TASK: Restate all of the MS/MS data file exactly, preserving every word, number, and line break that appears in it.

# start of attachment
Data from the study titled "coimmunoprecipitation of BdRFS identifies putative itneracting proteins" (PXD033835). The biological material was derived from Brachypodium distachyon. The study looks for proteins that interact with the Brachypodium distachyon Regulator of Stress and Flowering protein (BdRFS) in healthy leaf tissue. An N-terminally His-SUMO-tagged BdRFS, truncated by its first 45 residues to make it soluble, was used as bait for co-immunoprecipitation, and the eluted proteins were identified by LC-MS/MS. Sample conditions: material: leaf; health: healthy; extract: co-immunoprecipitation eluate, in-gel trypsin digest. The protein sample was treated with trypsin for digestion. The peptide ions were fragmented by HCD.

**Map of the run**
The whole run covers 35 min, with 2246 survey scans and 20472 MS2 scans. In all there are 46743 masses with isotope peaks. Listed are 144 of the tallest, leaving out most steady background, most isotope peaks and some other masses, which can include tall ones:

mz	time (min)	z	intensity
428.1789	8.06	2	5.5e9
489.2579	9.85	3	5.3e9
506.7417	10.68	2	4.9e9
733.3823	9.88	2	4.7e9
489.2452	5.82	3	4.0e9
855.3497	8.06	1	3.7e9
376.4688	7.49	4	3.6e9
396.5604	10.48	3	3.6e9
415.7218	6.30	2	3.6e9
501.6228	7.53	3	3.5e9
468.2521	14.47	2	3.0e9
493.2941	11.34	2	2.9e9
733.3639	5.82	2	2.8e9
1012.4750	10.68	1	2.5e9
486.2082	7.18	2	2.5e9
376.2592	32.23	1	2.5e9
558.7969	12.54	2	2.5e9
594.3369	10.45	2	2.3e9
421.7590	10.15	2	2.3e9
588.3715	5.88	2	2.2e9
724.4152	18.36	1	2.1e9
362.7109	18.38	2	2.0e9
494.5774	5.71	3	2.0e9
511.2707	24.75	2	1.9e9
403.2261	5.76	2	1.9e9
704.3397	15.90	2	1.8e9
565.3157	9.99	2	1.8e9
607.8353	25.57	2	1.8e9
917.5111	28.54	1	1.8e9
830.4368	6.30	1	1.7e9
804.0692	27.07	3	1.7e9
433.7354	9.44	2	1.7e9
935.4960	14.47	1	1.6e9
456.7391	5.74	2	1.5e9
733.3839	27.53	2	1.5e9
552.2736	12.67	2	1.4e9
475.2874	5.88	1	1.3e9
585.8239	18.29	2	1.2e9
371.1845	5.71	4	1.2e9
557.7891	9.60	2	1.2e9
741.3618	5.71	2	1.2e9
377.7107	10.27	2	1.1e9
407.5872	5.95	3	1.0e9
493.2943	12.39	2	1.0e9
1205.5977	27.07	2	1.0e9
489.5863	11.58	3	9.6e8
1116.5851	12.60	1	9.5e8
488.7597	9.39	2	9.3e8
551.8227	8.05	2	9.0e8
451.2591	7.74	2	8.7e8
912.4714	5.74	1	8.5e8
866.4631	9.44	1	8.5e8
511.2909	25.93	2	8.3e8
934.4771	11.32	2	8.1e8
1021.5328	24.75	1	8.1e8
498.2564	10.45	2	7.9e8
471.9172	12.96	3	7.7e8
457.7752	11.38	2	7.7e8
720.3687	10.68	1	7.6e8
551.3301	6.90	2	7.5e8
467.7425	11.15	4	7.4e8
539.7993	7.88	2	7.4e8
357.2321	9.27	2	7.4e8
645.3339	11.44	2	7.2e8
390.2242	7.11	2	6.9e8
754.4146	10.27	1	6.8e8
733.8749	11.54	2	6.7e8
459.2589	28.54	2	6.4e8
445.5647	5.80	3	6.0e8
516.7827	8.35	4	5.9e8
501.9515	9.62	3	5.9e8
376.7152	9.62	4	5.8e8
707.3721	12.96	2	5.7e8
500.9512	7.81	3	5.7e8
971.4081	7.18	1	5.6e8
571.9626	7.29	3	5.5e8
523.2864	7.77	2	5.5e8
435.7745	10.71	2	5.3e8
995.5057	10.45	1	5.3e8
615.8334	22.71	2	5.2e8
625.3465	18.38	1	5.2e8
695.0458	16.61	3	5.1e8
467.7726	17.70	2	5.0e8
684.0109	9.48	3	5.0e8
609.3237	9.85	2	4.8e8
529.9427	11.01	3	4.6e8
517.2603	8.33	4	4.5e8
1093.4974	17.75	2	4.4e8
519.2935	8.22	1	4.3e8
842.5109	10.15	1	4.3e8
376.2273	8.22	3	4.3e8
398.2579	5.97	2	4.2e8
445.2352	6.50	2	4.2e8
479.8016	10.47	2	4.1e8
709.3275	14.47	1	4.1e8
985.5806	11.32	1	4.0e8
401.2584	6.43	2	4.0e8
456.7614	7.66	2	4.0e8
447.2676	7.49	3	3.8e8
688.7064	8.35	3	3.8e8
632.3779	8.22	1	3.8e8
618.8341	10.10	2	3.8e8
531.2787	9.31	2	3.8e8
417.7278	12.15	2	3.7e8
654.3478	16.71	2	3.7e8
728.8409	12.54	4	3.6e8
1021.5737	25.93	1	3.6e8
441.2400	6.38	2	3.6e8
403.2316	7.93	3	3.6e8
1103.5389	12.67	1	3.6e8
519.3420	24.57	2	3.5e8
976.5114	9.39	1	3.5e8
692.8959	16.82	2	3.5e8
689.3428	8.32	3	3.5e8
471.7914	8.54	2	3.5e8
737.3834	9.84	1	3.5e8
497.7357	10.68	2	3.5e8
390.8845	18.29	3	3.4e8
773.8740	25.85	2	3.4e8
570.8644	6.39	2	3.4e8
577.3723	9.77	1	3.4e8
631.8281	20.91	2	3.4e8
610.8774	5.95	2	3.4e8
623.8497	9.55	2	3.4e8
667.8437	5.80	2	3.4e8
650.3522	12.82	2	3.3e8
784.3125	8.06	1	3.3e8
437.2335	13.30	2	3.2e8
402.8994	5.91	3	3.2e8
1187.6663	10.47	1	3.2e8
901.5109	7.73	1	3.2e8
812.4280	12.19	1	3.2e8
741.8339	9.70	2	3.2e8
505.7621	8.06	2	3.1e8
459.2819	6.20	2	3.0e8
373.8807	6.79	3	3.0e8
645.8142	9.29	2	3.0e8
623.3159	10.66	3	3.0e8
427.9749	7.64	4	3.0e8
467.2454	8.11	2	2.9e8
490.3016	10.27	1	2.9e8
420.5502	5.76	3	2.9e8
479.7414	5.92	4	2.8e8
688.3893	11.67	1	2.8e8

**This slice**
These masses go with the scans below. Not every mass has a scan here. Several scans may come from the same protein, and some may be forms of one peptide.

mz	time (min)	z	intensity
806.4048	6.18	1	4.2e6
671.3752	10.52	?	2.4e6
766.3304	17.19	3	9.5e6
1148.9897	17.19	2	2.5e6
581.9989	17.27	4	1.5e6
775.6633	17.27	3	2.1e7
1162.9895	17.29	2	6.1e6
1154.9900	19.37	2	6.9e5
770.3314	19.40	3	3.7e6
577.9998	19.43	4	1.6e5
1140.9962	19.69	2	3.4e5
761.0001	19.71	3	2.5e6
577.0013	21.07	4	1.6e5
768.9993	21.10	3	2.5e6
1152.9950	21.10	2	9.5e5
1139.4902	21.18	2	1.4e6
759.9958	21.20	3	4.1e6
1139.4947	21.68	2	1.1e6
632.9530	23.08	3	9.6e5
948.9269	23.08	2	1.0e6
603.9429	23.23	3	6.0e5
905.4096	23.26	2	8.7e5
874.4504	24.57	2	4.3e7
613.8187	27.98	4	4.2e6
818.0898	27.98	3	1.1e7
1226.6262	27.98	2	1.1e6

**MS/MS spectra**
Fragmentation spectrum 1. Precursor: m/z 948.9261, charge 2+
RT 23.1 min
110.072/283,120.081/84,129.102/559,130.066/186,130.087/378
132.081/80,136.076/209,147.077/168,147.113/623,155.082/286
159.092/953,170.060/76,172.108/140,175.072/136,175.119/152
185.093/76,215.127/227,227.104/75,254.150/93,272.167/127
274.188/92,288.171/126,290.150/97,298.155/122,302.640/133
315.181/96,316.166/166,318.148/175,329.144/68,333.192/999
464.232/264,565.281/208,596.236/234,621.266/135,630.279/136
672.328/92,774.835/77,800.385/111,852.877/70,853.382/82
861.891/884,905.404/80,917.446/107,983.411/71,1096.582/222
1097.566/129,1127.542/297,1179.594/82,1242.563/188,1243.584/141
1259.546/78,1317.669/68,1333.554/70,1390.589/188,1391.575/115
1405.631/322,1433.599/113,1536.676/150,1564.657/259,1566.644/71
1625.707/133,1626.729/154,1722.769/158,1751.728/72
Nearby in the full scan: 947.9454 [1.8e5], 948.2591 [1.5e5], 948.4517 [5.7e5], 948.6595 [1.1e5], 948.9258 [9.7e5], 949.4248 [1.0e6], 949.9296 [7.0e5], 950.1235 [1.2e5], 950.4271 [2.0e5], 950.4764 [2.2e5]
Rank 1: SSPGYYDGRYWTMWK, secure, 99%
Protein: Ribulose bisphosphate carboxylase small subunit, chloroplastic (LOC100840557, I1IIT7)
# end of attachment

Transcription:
Data from the study titled "coimmunoprecipitation of BdRFS identifies putative itneracting proteins" (PXD033835). The biological material was derived from Brachypodium distachyon. The study looks for proteins that interact with the Brachypodium distachyon Regulator of Stress and Flowering protein (BdRFS) in healthy leaf tissue. An N-terminally His-SUMO-tagged BdRFS, truncated by its first 45 residues to make it soluble, was used as bait for co-immunoprecipitation, and the eluted proteins were identified by LC-MS/MS. Sample conditions: material: leaf; health: healthy; extract: co-immunoprecipitation eluate, in-gel trypsin digest. The protein sample was treated with trypsin for digestion. The peptide ions were fragmented by HCD.

**Map of the run**
The whole run covers 35 min, with 2246 survey scans and 20472 MS2 scans. In all there are 46743 masses with isotope peaks. Listed are 144 of the tallest, leaving out most steady background, most isotope peaks and some other masses, which can include tall ones:

mz	time (min)	z	intensity
428.1789	8.06	2	5.5e9
489.2579	9.85	3	5.3e9
506.7417	10.68	2	4.9e9
733.3823	9.88	2	4.7e9
489.2452	5.82	3	4.0e9
855.3497	8.06	1	3.7e9
376.4688	7.49	4	3.6e9
396.5604	10.48	3	3.6e9
415.7218	6.30	2	3.6e9
501.6228	7.53	3	3.5e9
468.2521	14.47	2	3.0e9
493.2941	11.34	2	2.9e9
733.3639	5.82	2	2.8e9
1012.4750	10.68	1	2.5e9
486.2082	7.18	2	2.5e9
376.2592	32.23	1	2.5e9
558.7969	12.54	2	2.5e9
594.3369	10.45	2	2.3e9
421.7590	10.15	2	2.3e9
588.3715	5.88	2	2.2e9
724.4152	18.36	1	2.1e9
362.7109	18.38	2	2.0e9
494.5774	5.71	3	2.0e9
511.2707	24.75	2	1.9e9
403.2261	5.76	2	1.9e9
704.3397	15.90	2	1.8e9
565.3157	9.99	2	1.8e9
607.8353	25.57	2	1.8e9
917.5111	28.54	1	1.8e9
830.4368	6.30	1	1.7e9
804.0692	27.07	3	1.7e9
433.7354	9.44	2	1.7e9
935.4960	14.47	1	1.6e9
456.7391	5.74	2	1.5e9
733.3839	27.53	2	1.5e9
552.2736	12.67	2	1.4e9
475.2874	5.88	1	1.3e9
585.8239	18.29	2	1.2e9
371.1845	5.71	4	1.2e9
557.7891	9.60	2	1.2e9
741.3618	5.71	2	1.2e9
377.7107	10.27	2	1.1e9
407.5872	5.95	3	1.0e9
493.2943	12.39	2	1.0e9
1205.5977	27.07	2	1.0e9
489.5863	11.58	3	9.6e8
1116.5851	12.60	1	9.5e8
488.7597	9.39	2	9.3e8
551.8227	8.05	2	9.0e8
451.2591	7.74	2	8.7e8
912.4714	5.74	1	8.5e8
866.4631	9.44	1	8.5e8
511.2909	25.93	2	8.3e8
934.4771	11.32	2	8.1e8
1021.5328	24.75	1	8.1e8
498.2564	10.45	2	7.9e8
471.9172	12.96	3	7.7e8
457.7752	11.38	2	7.7e8
720.3687	10.68	1	7.6e8
551.3301	6.90	2	7.5e8
467.7425	11.15	4	7.4e8
539.7993	7.88	2	7.4e8
357.2321	9.27	2	7.4e8
645.3339	11.44	2	7.2e8
390.2242	7.11	2	6.9e8
754.4146	10.27	1	6.8e8
733.8749	11.54	2	6.7e8
459.2589	28.54	2	6.4e8
445.5647	5.80	3	6.0e8
516.7827	8.35	4	5.9e8
501.9515	9.62	3	5.9e8
376.7152	9.62	4	5.8e8
707.3721	12.96	2	5.7e8
500.9512	7.81	3	5.7e8
971.4081	7.18	1	5.6e8
571.9626	7.29	3	5.5e8
523.2864	7.77	2	5.5e8
435.7745	10.71	2	5.3e8
995.5057	10.45	1	5.3e8
615.8334	22.71	2	5.2e8
625.3465	18.38	1	5.2e8
695.0458	16.61	3	5.1e8
467.7726	17.70	2	5.0e8
684.0109	9.48	3	5.0e8
609.3237	9.85	2	4.8e8
529.9427	11.01	3	4.6e8
517.2603	8.33	4	4.5e8
1093.4974	17.75	2	4.4e8
519.2935	8.22	1	4.3e8
842.5109	10.15	1	4.3e8
376.2273	8.22	3	4.3e8
398.2579	5.97	2	4.2e8
445.2352	6.50	2	4.2e8
479.8016	10.47	2	4.1e8
709.3275	14.47	1	4.1e8
985.5806	11.32	1	4.0e8
401.2584	6.43	2	4.0e8
456.7614	7.66	2	4.0e8
447.2676	7.49	3	3.8e8
688.7064	8.35	3	3.8e8
632.3779	8.22	1	3.8e8
618.8341	10.10	2	3.8e8
531.2787	9.31	2	3.8e8
417.7278	12.15	2	3.7e8
654.3478	16.71	2	3.7e8
728.8409	12.54	4	3.6e8
1021.5737	25.93	1	3.6e8
441.2400	6.38	2	3.6e8
403.2316	7.93	3	3.6e8
1103.5389	12.67	1	3.6e8
519.3420	24.57	2	3.5e8
976.5114	9.39	1	3.5e8
692.8959	16.82	2	3.5e8
689.3428	8.32	3	3.5e8
471.7914	8.54	2	3.5e8
737.3834	9.84	1	3.5e8
497.7357	10.68	2	3.5e8
390.8845	18.29	3	3.4e8
773.8740	25.85	2	3.4e8
570.8644	6.39	2	3.4e8
577.3723	9.77	1	3.4e8
631.8281	20.91	2	3.4e8
610.8774	5.95	2	3.4e8
623.8497	9.55	2	3.4e8
667.8437	5.80	2	3.4e8
650.3522	12.82	2	3.3e8
784.3125	8.06	1	3.3e8
437.2335	13.30	2	3.2e8
402.8994	5.91	3	3.2e8
1187.6663	10.47	1	3.2e8
901.5109	7.73	1	3.2e8
812.4280	12.19	1	3.2e8
741.8339	9.70	2	3.2e8
505.7621	8.06	2	3.1e8
459.2819	6.20	2	3.0e8
373.8807	6.79	3	3.0e8
645.8142	9.29	2	3.0e8
623.3159	10.66	3	3.0e8
427.9749	7.64	4	3.0e8
467.2454	8.11	2	2.9e8
490.3016	10.27	1	2.9e8
420.5502	5.76	3	2.9e8
479.7414	5.92	4	2.8e8
688.3893	11.67	1	2.8e8

**This slice**
These masses go with the scans below. Not every mass has a scan here. Several scans may come from the same protein, and some may be forms of one peptide.

mz	time (min)	z	intensity
806.4048	6.18	1	4.2e6
671.3752	10.52	?	2.4e6
766.3304	17.19	3	9.5e6
1148.9897	17.19	2	2.5e6
581.9989	17.27	4	1.5e6
775.6633	17.27	3	2.1e7
1162.9895	17.29	2	6.1e6
1154.9900	19.37	2	6.9e5
770.3314	19.40	3	3.7e6
577.9998	19.43	4	1.6e5
1140.9962	19.69	2	3.4e5
761.0001	19.71	3	2.5e6
577.0013	21.07	4	1.6e5
768.9993	21.10	3	2.5e6
1152.9950	21.10	2	9.5e5
1139.4902	21.18	2	1.4e6
759.9958	21.20	3	4.1e6
1139.4947	21.68	2	1.1e6
632.9530	23.08	3	9.6e5
948.9269	23.08	2	1.0e6
603.9429	23.23	3	6.0e5
905.4096	23.26	2	8.7e5
874.4504	24.57	2	4.3e7
613.8187	27.98	4	4.2e6
818.0898	27.98	3	1.1e7
1226.6262	27.98	2	1.1e6

**MS/MS spectra**
Fragmentation spectrum 1. Precursor: m/z 948.9261, charge 2+
RT 23.1 min
110.072/283,120.081/84,129.102/559,130.066/186,130.087/378
132.081/80,136.076/209,147.077/168,147.113/623,155.082/286
159.092/953,170.060/76,172.108/140,175.072/136,175.119/152
185.093/76,215.127/227,227.104/75,254.150/93,272.167/127
274.188/92,288.171/126,290.150/97,298.155/122,302.640/133
315.181/96,316.166/166,318.148/175,329.144/68,333.192/999
464.232/264,565.281/208,596.236/234,621.266/135,630.279/136
672.328/92,774.835/77,800.385/111,852.877/70,853.382/82
861.891/884,905.404/80,917.446/107,983.411/71,1096.582/222
1097.566/129,1127.542/297,1179.594/82,1242.563/188,1243.584/141
1259.546/78,1317.669/68,1333.554/70,1390.589/188,1391.575/115
1405.631/322,1433.599/113,1536.676/150,1564.657/259,1566.644/71
1625.707/133,1626.729/154,1722.769/158,1751.728/72
Nearby in the full scan: 947.9454 [1.8e5], 948.2591 [1.5e5], 948.4517 [5.7e5], 948.6595 [1.1e5], 948.9258 [9.7e5], 949.4248 [1.0e6], 949.9296 [7.0e5], 950.1235 [1.2e5], 950.4271 [2.0e5], 950.4764 [2.2e5]
Rank 1: SSPGYYDGRYWTMWK, secure, 99%
Protein: Ribulose bisphosphate carboxylase small subunit, chloroplastic (LOC100840557, I1IIT7)